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Strategic Constitutional Litigation

Dana Berliner, Steve Simpson, Deborah Simpson

Presented at: OCON 2012

Date: Jun 30, 2012

During the 1930s, the Supreme Court all but gave up on enforcing constitutional limits on government and protections for individual rights. In most areas of constitutional law, the situation has gotten progressively worse over time. But all is not lost. Positive change in the law, and in the wider culture that is impacted by the law, is still possible. Attorneys from the Institute for Justice discuss their use of strategic litigation, its limits and its role in changing the culture.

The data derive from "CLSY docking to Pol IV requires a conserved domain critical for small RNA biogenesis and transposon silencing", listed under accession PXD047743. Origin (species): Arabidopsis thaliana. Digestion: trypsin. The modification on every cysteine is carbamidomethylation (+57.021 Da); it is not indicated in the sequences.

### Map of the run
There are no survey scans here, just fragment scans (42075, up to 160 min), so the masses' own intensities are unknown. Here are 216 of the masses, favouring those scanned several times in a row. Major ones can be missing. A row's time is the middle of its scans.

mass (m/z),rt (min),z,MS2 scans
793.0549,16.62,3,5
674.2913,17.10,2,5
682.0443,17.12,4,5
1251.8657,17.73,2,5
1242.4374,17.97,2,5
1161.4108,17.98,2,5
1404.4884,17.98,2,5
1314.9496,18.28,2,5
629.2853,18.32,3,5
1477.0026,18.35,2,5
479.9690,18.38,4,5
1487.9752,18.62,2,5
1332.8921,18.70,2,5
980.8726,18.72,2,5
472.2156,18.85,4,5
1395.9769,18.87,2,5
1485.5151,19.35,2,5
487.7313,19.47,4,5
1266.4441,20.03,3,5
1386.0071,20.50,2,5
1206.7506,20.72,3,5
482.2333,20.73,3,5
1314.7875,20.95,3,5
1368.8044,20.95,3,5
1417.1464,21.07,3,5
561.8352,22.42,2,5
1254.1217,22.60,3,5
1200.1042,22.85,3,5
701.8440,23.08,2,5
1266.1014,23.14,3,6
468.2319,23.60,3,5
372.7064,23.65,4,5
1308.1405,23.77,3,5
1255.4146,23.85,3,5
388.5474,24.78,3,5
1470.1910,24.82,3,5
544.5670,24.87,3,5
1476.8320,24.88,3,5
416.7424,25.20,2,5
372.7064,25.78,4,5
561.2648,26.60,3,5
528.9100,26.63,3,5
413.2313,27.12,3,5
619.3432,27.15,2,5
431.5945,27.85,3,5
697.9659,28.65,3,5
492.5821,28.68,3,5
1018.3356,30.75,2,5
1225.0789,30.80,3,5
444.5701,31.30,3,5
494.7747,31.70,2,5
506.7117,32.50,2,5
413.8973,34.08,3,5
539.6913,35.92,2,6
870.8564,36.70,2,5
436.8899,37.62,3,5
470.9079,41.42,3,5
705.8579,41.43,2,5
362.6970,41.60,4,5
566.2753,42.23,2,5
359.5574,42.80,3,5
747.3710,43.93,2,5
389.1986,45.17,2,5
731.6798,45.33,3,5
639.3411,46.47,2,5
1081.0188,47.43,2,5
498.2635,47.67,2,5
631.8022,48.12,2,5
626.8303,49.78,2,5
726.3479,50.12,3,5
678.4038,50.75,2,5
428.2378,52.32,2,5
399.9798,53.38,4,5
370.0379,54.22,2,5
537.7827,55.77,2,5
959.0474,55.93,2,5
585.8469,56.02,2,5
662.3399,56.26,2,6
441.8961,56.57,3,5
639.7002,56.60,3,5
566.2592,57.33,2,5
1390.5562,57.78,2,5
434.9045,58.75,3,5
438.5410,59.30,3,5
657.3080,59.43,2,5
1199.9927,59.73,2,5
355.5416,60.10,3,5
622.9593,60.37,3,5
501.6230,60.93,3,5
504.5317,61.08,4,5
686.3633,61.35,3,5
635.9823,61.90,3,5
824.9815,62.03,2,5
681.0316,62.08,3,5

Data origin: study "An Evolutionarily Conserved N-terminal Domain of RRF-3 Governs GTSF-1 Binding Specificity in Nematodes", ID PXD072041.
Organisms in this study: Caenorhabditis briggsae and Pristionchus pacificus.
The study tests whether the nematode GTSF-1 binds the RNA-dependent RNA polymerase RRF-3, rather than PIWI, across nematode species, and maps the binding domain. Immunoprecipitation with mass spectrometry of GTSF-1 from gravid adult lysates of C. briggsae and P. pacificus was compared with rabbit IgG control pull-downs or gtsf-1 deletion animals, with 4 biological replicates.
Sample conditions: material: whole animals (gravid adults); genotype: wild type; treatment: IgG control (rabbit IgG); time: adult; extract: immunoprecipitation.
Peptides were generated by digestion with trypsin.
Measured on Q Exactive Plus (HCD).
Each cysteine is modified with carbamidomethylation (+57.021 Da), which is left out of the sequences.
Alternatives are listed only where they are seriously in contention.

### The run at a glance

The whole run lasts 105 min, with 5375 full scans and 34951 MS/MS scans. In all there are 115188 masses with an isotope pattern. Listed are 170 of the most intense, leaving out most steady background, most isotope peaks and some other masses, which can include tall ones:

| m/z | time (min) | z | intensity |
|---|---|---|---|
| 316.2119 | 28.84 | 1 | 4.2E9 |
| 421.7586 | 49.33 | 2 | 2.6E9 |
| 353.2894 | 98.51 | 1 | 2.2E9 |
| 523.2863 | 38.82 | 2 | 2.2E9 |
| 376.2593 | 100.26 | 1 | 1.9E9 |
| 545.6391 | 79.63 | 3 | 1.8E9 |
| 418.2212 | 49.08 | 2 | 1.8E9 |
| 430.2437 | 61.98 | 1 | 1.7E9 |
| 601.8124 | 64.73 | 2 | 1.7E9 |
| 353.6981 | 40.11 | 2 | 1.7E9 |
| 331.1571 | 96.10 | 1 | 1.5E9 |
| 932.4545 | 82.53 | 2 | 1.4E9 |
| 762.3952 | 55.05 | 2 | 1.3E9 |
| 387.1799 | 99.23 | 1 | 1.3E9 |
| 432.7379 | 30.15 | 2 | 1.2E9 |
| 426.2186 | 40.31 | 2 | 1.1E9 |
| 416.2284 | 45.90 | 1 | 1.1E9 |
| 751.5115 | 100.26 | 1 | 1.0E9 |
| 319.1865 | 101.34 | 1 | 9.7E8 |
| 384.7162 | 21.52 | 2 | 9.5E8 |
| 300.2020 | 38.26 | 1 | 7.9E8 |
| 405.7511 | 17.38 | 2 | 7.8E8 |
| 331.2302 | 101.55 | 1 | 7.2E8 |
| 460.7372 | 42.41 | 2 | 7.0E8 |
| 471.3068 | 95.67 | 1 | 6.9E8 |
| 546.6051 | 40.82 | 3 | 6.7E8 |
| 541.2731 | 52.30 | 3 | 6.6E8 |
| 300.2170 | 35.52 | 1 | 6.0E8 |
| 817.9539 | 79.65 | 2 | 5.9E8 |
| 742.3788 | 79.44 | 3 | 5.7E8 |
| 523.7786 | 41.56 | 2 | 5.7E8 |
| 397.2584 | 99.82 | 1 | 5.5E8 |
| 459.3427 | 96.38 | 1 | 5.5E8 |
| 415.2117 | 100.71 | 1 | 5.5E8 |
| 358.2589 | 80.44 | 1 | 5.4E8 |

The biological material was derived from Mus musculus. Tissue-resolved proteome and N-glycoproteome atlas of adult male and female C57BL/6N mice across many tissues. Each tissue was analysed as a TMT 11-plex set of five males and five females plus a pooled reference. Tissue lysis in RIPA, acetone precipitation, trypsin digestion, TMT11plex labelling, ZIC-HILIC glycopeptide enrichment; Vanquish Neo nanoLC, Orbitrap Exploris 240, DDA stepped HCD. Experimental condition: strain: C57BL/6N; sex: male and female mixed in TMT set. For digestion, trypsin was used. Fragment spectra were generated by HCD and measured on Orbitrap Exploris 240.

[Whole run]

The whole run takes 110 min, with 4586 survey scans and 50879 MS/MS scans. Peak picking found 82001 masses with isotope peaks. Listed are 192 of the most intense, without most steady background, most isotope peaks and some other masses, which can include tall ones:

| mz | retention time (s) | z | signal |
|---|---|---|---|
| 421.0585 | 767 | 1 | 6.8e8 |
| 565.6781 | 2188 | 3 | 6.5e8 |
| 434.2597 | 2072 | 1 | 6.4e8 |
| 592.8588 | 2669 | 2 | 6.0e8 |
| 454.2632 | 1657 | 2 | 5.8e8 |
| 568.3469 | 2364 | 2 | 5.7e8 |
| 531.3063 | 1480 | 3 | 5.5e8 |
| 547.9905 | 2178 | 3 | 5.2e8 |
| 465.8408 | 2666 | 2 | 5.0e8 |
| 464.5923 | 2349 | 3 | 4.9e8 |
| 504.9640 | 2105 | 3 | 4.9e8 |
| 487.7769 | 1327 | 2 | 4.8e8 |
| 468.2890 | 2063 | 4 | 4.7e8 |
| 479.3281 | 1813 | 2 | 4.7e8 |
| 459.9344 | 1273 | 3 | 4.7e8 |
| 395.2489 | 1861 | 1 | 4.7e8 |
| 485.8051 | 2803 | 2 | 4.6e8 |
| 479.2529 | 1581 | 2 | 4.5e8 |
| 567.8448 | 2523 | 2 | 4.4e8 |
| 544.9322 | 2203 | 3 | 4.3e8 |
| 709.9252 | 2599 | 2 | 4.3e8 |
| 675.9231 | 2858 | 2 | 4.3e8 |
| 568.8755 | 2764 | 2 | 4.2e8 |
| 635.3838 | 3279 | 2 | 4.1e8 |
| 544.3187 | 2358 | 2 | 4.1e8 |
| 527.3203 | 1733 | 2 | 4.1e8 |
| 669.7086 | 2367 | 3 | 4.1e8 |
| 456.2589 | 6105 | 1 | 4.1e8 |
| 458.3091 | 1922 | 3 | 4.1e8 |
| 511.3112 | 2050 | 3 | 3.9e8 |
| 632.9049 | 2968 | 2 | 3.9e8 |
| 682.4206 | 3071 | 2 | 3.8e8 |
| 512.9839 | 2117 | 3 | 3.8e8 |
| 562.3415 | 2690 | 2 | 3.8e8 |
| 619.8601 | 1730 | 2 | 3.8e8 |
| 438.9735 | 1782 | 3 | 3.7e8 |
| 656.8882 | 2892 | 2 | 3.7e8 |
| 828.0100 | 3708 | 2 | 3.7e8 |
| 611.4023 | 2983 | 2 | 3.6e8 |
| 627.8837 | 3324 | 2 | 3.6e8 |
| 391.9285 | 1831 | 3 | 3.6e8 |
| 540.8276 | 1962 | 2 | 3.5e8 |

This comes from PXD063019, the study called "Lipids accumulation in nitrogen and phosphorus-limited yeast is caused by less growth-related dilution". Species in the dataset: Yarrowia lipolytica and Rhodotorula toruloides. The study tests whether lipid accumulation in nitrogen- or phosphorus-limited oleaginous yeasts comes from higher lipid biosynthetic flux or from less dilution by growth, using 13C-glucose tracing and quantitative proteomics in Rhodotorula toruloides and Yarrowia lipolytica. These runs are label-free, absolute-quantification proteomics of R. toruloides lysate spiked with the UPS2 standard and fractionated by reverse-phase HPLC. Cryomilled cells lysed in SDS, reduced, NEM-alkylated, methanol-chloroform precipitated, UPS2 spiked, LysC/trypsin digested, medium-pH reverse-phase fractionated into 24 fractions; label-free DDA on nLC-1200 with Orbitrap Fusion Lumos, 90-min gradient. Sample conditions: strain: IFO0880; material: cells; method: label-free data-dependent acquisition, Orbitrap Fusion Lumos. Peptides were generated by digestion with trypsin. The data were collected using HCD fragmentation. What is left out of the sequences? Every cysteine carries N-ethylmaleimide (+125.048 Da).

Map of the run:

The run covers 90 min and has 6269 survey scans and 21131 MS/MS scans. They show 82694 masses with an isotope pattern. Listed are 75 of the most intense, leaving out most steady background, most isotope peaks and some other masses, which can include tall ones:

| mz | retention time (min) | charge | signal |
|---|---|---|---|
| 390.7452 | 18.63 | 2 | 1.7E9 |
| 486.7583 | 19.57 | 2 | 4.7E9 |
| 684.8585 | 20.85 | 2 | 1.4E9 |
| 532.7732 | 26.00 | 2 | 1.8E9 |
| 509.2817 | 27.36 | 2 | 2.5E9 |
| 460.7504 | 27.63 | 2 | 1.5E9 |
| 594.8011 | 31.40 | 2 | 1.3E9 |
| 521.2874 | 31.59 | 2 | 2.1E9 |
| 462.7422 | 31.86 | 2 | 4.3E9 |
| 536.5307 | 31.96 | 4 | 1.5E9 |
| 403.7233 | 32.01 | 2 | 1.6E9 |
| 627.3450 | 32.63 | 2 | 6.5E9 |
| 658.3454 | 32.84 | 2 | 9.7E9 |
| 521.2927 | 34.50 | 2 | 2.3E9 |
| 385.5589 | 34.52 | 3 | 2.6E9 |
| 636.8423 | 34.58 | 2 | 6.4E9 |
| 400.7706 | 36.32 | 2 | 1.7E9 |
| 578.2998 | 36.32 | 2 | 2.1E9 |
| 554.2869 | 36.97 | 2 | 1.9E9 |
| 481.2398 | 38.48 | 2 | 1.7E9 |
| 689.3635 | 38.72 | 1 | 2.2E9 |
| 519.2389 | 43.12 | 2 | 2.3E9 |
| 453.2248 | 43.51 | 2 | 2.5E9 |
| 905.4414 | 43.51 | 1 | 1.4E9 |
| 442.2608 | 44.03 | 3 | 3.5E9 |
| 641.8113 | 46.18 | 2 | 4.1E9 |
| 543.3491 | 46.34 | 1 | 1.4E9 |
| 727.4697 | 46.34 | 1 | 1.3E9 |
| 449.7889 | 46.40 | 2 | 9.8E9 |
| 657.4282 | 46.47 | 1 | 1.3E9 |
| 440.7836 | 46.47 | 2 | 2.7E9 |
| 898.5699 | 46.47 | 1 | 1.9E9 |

Using case examples involving freedom of speech, eminent domain and economic liberties, the panelists demonstrate how an integrated approach—using litigation, media relations, strategic research and activism—can change laws, increase freedom and positively impact debates about important legal issues. They explain the value of incremental litigation over time and how even losses in court can be turned into gains in the battle for freedom.


Parts: 1

Handout: none